Taking the Measure of John Kerry
To begin with a small question that I trust is not a trivial or a petty one: how often have you met a self-described Kerry supporter? During the truncated and front-loaded Democratic primaries, it was relatively easy to encounter Dean enthusiasts, Gephardt union activists, Clark fans, Edwards converts, Kucinich militants and even dedicated Sharptonians. (My circle wasn’t wide enough to encompass any Braun campaigners.) But a person who got up every morning and counted the day wasted if he or she hadn’t made a Kerry convert? I’ve asked this question on radio and on television, and on campus and in the other places where people sing, and I’ve heard only a slight shuffling of Democratic feet.
The next several paragraphs note that, although the campaign has not emphasized it, Kerry has had a reasonably serious Senate career. Hitchens also intersperses some excellent one liners, including a parenthetical “He must be the only Catholic Jew with Mayflower-Winthrop roots to have sought the highest office” and a delicious description of his success with the heiress set, “He has succeeded in getting two very striking and independent women to marry him, the second of whom, though she sometimes resembles a large-print version of Bianca Jagger, is nonetheless living proof that ketchup is not a vegetable.”
The next several paragraphs delve into Kerry’s mixed record on Vietnam. Hitchens points out the paradox that Keery is both a trumpeter of his hero status who seemingly insists that his war service makes him more fit to lead than anyone who hasn’t so served on the one hand and yet a vehement anti-war activist, dogged supporter of draft evader Bill Clinton, and selector of non-vet John Edwards to be his running mate. This leads into Kerry’s interesting relationship with the truth.
In the same speech where King Henry V refers to his ”band of brothers” — ”we few, we happy few” — he also lampoons the way in which veterans become bores and blowhards in later life: ”But he’ll remember with advantages / What feats he did that day.” This does not apply only to soldiering. From the podium in Boston, and by an astute deployment of the ”we” pronoun instead of the ”I,” Kerry managed to suggest that he had been part of the ”we” who marched for civil rights. As the Boston Globe truth-squadders point out, he has tried this before. In his 1984 Senate race, he gave out a flier that began, ”Ever since I worked as a young volunteer in John Kennedy’s presidential campaign,” and that further claimed, ”Back then, I joined the struggle for voting rights in the South.” Neither boast has the merit of literal truth. Kerry may not have taken part in the 1960 election at all, and has since had to admit that the most he could have done for the Freedom Ride buses was to give them a cheering wave as they set off. Though this may have signaled that ”help is on the way,” it was not exactly ”reporting for duty.”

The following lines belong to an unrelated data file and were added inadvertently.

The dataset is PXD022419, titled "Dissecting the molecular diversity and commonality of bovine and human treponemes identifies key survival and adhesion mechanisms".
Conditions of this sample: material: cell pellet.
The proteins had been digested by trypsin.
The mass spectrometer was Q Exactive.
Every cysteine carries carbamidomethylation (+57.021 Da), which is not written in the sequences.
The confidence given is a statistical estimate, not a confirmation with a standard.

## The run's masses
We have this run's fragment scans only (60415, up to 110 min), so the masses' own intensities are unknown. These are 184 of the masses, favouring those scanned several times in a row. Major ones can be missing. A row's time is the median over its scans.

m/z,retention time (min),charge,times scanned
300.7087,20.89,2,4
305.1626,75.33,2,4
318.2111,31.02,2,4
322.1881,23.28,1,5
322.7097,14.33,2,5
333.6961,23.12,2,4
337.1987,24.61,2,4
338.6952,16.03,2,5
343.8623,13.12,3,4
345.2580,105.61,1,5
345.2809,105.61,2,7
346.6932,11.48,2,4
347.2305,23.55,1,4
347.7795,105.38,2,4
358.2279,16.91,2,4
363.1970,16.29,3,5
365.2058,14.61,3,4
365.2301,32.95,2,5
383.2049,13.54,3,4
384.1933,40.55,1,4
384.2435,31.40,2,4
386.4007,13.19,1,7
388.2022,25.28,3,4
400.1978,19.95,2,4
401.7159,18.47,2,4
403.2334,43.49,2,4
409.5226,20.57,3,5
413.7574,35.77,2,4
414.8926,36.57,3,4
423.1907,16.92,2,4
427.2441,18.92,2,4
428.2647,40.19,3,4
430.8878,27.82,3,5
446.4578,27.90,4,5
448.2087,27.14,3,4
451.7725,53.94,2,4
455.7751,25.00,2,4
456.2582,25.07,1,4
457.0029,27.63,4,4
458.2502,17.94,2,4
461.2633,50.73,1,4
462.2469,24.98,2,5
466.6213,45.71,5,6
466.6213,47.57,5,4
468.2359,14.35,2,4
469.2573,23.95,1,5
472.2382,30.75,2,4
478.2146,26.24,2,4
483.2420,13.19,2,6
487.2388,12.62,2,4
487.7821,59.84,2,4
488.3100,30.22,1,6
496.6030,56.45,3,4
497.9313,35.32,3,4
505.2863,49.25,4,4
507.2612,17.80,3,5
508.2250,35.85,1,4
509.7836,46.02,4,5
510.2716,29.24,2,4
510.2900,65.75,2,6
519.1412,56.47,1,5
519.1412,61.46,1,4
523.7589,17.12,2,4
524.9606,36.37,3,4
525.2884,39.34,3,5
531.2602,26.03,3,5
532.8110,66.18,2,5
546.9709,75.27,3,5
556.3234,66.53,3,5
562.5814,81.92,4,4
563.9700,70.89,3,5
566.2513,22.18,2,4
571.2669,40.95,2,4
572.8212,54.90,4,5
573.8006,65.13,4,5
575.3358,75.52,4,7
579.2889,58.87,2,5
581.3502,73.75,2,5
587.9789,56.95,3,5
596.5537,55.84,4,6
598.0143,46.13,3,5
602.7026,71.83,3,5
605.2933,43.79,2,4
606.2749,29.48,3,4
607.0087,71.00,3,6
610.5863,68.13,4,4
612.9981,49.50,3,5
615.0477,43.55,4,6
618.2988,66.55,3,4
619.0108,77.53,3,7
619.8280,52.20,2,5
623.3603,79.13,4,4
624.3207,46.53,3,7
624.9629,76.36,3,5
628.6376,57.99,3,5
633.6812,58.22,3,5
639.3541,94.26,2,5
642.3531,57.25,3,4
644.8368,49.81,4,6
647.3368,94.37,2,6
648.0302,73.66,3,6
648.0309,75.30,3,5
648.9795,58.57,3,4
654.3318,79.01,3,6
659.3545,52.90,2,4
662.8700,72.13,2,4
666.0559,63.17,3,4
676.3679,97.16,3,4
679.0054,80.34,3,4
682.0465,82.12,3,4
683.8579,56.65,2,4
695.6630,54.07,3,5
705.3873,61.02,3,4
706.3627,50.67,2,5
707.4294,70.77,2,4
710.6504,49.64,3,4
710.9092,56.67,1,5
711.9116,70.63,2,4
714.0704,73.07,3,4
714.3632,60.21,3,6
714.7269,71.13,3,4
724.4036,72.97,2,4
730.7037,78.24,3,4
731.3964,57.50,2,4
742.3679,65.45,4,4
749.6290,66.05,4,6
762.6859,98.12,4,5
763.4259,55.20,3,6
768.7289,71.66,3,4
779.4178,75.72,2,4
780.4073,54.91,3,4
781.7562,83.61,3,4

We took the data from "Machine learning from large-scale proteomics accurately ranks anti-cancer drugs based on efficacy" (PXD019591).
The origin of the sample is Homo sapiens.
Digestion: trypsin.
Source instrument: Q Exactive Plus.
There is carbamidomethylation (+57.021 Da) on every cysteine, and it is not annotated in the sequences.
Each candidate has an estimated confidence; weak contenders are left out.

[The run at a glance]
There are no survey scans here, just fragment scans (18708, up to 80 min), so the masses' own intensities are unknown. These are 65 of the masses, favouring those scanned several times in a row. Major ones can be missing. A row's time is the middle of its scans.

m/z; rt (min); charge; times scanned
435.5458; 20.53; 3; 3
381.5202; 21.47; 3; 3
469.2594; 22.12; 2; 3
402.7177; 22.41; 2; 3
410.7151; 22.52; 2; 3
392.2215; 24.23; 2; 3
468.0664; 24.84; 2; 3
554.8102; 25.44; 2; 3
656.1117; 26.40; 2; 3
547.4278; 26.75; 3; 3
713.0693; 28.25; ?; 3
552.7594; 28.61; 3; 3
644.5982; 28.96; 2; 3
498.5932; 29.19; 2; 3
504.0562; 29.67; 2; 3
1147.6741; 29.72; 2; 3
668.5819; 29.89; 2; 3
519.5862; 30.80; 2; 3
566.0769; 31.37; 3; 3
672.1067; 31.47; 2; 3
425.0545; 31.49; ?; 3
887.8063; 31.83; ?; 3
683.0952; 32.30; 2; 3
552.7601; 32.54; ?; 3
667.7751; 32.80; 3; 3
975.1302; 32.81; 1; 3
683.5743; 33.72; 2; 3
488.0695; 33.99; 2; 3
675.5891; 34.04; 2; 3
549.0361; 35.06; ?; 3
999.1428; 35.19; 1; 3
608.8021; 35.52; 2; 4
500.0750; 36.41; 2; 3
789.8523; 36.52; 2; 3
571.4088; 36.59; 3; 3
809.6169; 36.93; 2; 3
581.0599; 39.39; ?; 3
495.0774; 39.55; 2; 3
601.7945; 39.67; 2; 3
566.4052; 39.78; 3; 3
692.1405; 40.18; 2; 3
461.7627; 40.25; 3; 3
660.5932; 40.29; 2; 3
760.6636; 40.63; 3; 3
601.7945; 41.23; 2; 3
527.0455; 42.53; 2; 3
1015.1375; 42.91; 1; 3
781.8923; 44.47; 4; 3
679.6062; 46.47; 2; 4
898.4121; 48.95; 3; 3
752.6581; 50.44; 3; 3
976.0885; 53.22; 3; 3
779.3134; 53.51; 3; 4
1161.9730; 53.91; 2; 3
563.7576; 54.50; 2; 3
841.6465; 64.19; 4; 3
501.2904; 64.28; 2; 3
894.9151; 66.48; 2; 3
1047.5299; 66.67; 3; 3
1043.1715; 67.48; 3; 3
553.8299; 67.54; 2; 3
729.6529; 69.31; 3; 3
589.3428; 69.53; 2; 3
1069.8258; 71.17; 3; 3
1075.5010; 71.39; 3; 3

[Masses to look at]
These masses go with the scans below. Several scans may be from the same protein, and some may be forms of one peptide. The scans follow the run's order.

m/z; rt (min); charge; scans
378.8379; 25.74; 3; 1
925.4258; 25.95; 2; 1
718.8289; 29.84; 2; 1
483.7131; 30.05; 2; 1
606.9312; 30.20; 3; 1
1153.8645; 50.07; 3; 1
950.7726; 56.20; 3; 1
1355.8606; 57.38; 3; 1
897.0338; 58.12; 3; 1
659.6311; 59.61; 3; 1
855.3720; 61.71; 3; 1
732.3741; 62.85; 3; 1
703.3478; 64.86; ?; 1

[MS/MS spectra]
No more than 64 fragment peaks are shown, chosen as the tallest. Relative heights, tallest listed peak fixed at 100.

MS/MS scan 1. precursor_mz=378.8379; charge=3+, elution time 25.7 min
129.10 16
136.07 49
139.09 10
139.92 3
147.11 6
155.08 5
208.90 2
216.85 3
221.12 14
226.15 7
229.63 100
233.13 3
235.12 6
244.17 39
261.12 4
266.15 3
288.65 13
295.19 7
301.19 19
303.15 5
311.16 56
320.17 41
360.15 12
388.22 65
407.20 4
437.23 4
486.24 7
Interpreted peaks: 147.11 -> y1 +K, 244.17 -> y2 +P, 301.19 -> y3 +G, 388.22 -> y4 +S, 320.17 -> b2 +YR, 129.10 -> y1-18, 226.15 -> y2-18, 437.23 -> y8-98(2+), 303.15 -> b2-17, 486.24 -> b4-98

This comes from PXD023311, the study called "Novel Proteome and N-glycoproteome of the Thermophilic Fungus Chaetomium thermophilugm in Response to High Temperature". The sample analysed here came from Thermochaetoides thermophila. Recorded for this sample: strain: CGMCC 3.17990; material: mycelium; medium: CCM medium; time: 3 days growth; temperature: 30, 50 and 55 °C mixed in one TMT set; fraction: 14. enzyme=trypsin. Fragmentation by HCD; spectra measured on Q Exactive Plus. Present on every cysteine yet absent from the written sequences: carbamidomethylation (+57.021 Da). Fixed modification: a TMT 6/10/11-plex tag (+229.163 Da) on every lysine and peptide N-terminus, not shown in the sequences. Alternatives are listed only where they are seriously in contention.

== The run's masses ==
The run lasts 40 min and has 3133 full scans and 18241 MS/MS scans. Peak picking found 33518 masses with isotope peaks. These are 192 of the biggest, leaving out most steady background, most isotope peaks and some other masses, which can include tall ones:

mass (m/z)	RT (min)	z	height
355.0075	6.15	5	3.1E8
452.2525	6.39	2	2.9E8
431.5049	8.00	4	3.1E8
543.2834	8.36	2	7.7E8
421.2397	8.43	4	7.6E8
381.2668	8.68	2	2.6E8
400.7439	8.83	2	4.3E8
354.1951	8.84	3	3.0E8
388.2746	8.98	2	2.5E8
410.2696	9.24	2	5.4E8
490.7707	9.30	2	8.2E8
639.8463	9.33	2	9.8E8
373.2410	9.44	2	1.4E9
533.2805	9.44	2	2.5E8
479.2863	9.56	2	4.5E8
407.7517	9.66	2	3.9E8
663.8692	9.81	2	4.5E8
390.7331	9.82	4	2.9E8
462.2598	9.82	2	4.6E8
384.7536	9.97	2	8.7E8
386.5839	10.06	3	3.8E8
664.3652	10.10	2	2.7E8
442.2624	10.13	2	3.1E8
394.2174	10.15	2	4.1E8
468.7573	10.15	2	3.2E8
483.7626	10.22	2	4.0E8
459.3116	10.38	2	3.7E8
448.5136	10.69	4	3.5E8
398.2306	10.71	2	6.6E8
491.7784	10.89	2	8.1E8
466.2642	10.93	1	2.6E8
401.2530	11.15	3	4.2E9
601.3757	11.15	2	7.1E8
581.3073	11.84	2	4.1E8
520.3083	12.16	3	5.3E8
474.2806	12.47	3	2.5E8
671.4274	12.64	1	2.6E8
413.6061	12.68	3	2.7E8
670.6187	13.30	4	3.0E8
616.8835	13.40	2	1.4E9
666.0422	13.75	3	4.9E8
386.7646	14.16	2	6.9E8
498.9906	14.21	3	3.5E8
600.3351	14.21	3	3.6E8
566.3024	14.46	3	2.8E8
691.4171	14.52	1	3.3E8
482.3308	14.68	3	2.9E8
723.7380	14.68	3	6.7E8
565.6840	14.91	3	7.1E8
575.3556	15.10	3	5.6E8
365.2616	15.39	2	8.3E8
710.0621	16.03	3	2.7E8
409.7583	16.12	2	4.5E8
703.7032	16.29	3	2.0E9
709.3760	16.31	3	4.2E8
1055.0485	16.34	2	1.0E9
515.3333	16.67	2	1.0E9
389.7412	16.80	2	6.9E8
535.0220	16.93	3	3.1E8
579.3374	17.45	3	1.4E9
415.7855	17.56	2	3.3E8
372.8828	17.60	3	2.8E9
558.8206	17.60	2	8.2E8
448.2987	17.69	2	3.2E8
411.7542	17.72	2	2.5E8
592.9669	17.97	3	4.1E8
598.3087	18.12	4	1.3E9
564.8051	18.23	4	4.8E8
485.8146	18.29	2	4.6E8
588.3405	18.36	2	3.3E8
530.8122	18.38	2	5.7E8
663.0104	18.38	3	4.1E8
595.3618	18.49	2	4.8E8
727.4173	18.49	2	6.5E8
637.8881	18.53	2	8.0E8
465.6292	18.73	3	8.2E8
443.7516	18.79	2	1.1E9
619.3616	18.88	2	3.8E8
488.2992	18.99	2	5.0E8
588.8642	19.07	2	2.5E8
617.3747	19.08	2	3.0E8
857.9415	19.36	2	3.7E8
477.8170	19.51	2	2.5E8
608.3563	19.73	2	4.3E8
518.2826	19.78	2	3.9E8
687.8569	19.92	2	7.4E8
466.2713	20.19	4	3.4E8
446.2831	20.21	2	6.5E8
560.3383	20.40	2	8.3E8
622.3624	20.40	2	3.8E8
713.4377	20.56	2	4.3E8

The closer is rather devastating as well:
I had not known until I read these books that Kerry had had his first marriage annulled, signifying in effect that he was never wed to Julia Thorne, the mother of his children, in the first place. How odd that he would invoke one of the Roman Catholic Church’s most pitiless dogmas while treating so many of its other teachings as essentially optional. The general effect he has striven to create is the opposite: that of a man who dislikes ruthlessness. After all, Kerry is against the death penalty, except in cases where the perpetrator has done something really heinous or unpopular. And he stopped saying ”Bring it on” when he realized it made him sound ridiculous. But here may be the inescapable contradiction. When he voted against the MX missile and the Star Wars program, he was opposing the arms race and the implied ”first strike” doctrine. But when he voted against the precision-guided weapons — like the Apache helicopter and the Patriot missile — that have helped make possible the relatively bloodless removal of aggressive despotisms, he was failing to see that the Pentagon, too, had assimilated some of the important lessons of Vietnam.